Entirely depends on how precise the translation is and how it is used
If it is not connected to any sort of mental link to indicate intended meaning, then it will have to rely purely on KNOWN nuances of the language, which implies that there will be a standardization of sorts. It is pretty much a normal aspect of human speech that we all develop multiple ways of speaking depending on who we are addressing. We normally refer to these as formal and informal, although they can be divided up within those categories as well.
A translator that is not tied to intended meaning will essentially establish a baseline for the formal speech. Even if it includes slang in its database, the point of slang is to convey nuance, and it is constantly changing for that reason. As slang becomes used frequently enough to be added to the official lexicon, it ceases to be slang. An example might be "good bye" which essentially started as shorthand for "God be with ye". This is a fairly consistent iteration of the phrase as the equivalent in languages like Spanish and French, "adios" and "adieu", as they both literally mean "to God" in each language.
You end up running into changes in how people speak in order to intentional create slang, or also to subvert the translators. A good example of this is the sudden rise of the term "unalive", which people use on social media to subvert filters that will suppress usage of words like "kill", "suicide", "murder", and "dead". In a similar vein, people may begin to use terminology in order to more properly convey their meaning as the recipient might receive it rather than how it is translated. This will quickly change languages in the sense that they will start to use terminology and phrasing and speech patterns that may have been odd before, but will function better for the translator.
The greater concern might be about which point the translator comes into use in peoples lives. A big part of speech development is exposure. People pick up their families accent because that is their primary exposure, but their accent may shift if they are exposed to others. Therefore, if they are never exposed to any other accent, and/or they are heavily exposed to translated speech, they are likely to develop a monotone speech pattern or possibly a stagnation of dialect development.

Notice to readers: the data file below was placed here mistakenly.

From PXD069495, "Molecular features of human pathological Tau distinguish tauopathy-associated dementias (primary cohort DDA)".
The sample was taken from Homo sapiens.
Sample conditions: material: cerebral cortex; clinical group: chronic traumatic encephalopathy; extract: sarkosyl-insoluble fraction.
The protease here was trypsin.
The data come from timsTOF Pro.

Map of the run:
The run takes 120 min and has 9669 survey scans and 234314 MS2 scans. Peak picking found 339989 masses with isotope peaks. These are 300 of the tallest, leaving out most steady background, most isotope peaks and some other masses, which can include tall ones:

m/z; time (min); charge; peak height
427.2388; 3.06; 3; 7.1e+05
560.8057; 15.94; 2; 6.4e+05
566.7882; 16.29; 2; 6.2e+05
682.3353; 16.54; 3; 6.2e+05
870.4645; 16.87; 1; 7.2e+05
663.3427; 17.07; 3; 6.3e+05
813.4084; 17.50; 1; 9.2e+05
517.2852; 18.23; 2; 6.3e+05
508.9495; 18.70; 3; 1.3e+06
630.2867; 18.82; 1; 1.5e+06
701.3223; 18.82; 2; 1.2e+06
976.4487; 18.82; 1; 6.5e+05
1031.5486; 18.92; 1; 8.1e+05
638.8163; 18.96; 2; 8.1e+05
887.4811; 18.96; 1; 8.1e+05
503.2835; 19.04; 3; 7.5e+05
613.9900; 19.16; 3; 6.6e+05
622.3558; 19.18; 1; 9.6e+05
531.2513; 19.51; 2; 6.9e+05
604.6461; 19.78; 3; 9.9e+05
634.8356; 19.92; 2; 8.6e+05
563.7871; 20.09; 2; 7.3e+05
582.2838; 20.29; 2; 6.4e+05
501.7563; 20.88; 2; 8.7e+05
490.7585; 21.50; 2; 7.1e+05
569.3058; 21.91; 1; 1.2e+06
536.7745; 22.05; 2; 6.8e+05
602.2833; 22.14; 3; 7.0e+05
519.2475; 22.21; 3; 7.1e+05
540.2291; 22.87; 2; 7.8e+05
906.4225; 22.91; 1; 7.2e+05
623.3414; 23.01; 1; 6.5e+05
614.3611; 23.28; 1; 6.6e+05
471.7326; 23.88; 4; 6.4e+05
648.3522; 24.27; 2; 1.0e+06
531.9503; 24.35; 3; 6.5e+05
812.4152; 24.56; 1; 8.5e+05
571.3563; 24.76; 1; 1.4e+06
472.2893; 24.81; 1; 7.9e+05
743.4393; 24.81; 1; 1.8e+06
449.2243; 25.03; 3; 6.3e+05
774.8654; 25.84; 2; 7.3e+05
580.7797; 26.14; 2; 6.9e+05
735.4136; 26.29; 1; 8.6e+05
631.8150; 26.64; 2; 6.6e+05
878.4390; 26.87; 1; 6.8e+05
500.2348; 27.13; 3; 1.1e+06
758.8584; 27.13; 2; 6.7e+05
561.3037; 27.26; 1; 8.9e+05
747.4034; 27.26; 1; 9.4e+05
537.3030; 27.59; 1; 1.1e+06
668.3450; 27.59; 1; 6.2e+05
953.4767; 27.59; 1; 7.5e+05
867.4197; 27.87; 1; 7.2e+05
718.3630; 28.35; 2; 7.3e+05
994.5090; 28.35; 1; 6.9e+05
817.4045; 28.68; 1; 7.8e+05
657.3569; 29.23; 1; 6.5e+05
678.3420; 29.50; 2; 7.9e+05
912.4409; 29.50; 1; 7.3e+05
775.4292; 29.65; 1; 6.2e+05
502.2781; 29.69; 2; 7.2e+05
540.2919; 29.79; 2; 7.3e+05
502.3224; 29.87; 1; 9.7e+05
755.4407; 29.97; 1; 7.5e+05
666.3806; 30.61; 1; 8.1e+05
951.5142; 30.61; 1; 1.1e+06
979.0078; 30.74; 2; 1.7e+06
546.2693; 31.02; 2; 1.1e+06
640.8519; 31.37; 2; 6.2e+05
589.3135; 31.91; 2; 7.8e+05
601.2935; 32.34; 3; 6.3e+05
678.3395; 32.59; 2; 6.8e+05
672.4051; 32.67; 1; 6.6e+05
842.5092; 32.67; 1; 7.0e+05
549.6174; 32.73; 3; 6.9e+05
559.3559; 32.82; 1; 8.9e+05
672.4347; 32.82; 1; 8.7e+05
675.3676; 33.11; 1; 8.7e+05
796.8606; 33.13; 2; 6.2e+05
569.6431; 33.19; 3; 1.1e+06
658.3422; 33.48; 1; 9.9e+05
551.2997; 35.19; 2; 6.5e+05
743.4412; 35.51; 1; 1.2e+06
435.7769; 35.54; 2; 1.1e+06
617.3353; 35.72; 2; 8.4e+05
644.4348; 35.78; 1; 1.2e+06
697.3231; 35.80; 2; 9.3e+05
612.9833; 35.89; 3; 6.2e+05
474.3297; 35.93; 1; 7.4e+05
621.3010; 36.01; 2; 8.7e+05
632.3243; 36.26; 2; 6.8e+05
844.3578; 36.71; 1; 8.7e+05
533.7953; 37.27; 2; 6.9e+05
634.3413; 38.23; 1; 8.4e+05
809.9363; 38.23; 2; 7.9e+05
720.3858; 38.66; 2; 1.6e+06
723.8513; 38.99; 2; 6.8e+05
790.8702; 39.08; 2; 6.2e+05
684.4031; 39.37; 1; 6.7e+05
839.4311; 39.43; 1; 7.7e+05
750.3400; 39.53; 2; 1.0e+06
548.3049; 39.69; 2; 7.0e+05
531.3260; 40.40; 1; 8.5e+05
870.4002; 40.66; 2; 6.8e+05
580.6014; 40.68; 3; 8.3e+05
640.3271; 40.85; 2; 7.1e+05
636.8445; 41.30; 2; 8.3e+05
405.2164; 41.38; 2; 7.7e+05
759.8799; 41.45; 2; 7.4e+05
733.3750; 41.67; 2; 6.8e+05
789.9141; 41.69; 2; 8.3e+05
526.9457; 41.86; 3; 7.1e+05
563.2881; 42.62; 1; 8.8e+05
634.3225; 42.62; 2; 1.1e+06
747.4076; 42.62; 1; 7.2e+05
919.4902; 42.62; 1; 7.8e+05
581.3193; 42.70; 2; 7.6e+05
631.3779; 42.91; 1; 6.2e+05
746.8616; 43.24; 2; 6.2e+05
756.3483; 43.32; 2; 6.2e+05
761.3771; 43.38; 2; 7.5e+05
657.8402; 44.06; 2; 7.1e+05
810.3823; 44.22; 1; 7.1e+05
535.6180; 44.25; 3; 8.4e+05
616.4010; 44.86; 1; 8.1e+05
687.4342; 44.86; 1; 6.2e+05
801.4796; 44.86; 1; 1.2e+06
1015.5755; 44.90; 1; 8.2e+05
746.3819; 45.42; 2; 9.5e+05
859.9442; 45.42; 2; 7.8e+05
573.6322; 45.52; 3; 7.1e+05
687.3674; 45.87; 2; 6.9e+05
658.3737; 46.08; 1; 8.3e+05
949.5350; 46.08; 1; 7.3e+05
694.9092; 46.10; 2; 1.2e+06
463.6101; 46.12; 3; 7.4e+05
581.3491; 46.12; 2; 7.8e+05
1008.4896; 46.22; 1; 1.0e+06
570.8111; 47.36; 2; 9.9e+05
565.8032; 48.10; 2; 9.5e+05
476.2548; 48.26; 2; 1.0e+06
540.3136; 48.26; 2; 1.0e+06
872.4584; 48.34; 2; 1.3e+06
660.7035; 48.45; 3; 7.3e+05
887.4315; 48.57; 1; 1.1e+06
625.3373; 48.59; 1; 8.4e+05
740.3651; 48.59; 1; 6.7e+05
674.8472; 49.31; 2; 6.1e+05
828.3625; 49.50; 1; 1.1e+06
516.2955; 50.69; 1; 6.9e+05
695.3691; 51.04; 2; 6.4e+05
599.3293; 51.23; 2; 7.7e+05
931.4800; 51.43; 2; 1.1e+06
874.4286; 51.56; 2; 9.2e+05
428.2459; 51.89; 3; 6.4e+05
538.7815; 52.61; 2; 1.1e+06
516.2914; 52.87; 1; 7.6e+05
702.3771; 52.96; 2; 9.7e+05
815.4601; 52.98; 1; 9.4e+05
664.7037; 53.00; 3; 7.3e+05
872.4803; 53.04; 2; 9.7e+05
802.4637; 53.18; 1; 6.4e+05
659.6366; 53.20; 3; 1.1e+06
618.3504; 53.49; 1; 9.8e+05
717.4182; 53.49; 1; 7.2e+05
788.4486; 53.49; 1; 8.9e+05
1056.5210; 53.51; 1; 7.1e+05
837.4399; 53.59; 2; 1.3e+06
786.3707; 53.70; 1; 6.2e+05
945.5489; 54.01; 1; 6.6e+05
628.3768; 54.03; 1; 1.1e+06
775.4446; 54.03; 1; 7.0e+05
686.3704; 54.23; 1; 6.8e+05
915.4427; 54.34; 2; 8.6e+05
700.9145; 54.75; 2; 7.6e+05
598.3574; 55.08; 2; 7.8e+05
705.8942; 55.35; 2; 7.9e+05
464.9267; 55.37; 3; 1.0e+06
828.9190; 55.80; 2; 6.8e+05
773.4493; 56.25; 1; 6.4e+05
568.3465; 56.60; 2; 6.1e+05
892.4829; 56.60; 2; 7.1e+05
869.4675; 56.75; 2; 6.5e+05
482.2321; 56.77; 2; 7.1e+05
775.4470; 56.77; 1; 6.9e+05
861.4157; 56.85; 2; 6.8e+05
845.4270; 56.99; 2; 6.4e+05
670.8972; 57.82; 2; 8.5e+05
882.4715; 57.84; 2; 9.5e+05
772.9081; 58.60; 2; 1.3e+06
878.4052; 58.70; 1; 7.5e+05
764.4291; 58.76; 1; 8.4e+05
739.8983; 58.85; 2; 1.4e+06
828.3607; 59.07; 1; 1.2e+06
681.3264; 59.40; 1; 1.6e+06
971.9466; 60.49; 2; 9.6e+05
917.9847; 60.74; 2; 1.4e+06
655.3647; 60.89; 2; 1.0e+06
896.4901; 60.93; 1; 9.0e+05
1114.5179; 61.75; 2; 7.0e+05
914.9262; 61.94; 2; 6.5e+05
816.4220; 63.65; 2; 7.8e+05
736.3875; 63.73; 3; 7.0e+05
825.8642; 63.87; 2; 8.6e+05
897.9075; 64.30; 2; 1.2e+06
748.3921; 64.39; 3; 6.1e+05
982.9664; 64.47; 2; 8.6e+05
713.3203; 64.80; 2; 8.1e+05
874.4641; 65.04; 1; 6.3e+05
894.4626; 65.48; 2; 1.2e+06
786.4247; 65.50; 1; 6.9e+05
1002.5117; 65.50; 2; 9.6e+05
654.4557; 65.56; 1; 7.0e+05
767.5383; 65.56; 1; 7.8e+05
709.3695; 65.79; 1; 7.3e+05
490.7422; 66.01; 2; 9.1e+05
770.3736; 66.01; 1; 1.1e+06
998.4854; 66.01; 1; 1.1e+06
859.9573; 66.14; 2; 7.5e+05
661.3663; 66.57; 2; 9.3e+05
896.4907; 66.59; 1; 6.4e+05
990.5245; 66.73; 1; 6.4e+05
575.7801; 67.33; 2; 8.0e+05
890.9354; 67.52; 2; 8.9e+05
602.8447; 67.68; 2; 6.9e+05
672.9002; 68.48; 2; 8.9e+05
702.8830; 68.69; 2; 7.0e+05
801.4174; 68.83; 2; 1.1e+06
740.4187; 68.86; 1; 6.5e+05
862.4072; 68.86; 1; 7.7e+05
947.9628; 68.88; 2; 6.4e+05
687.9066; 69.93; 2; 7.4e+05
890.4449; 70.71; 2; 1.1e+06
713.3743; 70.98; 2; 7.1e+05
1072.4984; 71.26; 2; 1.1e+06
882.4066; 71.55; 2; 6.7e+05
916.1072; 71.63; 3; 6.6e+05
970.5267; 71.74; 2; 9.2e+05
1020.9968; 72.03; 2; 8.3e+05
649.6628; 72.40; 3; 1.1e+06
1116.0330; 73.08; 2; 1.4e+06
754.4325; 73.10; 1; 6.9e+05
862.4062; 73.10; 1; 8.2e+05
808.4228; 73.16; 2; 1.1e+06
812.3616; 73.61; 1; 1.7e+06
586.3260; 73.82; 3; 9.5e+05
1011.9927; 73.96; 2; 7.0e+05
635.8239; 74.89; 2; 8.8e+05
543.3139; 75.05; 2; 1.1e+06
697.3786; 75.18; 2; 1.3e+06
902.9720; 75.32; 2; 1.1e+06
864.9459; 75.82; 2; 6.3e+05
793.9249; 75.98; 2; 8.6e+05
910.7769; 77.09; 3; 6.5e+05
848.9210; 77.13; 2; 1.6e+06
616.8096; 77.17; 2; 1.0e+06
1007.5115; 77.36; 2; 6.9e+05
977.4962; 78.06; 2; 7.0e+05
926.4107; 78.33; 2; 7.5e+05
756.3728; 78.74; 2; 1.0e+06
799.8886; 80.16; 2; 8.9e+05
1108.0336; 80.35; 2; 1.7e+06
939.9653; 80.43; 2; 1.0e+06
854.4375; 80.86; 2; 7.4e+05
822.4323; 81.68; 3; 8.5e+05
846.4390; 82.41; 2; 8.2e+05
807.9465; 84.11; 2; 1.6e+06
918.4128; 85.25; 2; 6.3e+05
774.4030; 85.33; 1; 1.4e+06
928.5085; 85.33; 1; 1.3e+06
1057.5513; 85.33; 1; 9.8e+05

Conversely, lack of exposure beyond close relations may cause a further splintering of dialects as it may quickly separate within the family as every family develops there own slight differences, usually with small children. This is probably most obvious in the thousands upon thousands of iterations of grandparent nicknames, or different terms for pacifier. Imagine if every generation used only nicknames for a whole generation and without any outside exposure, the proper terms would quickly become practically a foreign language.
Realistically speaking, it will probably be a massive conglomeration of each possibility as the translation will affect different people in different ways.
How would the translator know the nuance of Japanese honorifics as they need pre-existing knowledge of the relationship between the speakers? How would it understand when an expletive is being used positively or negatively if both sentences make sense? How will it convey tone of voice or the nuance of speech patterns that are normally recorded in punctuation? Some individuals may not be exposed to universal translators until adulthood, while others will have them their entire lives. Imagine if two parents never learned each others languages and only communicate via translator, but their child develops a sort of pigeon or creole that neither parent understands independently as the translator always offsets the differences.
It's also entirely possible for people to learn to read and write in one language while speaking something completely different and being completely unaware of the differences as there are numerous languages that are non-phonetic. You could standardize a single written language for the whole of the galaxy, but then two individuals could pronounce it in totally different ways that are completely unintelligible to the other. At the end of the day, universal translators would simply be another factor in language drift, but not necessarily make it anymore or less complex.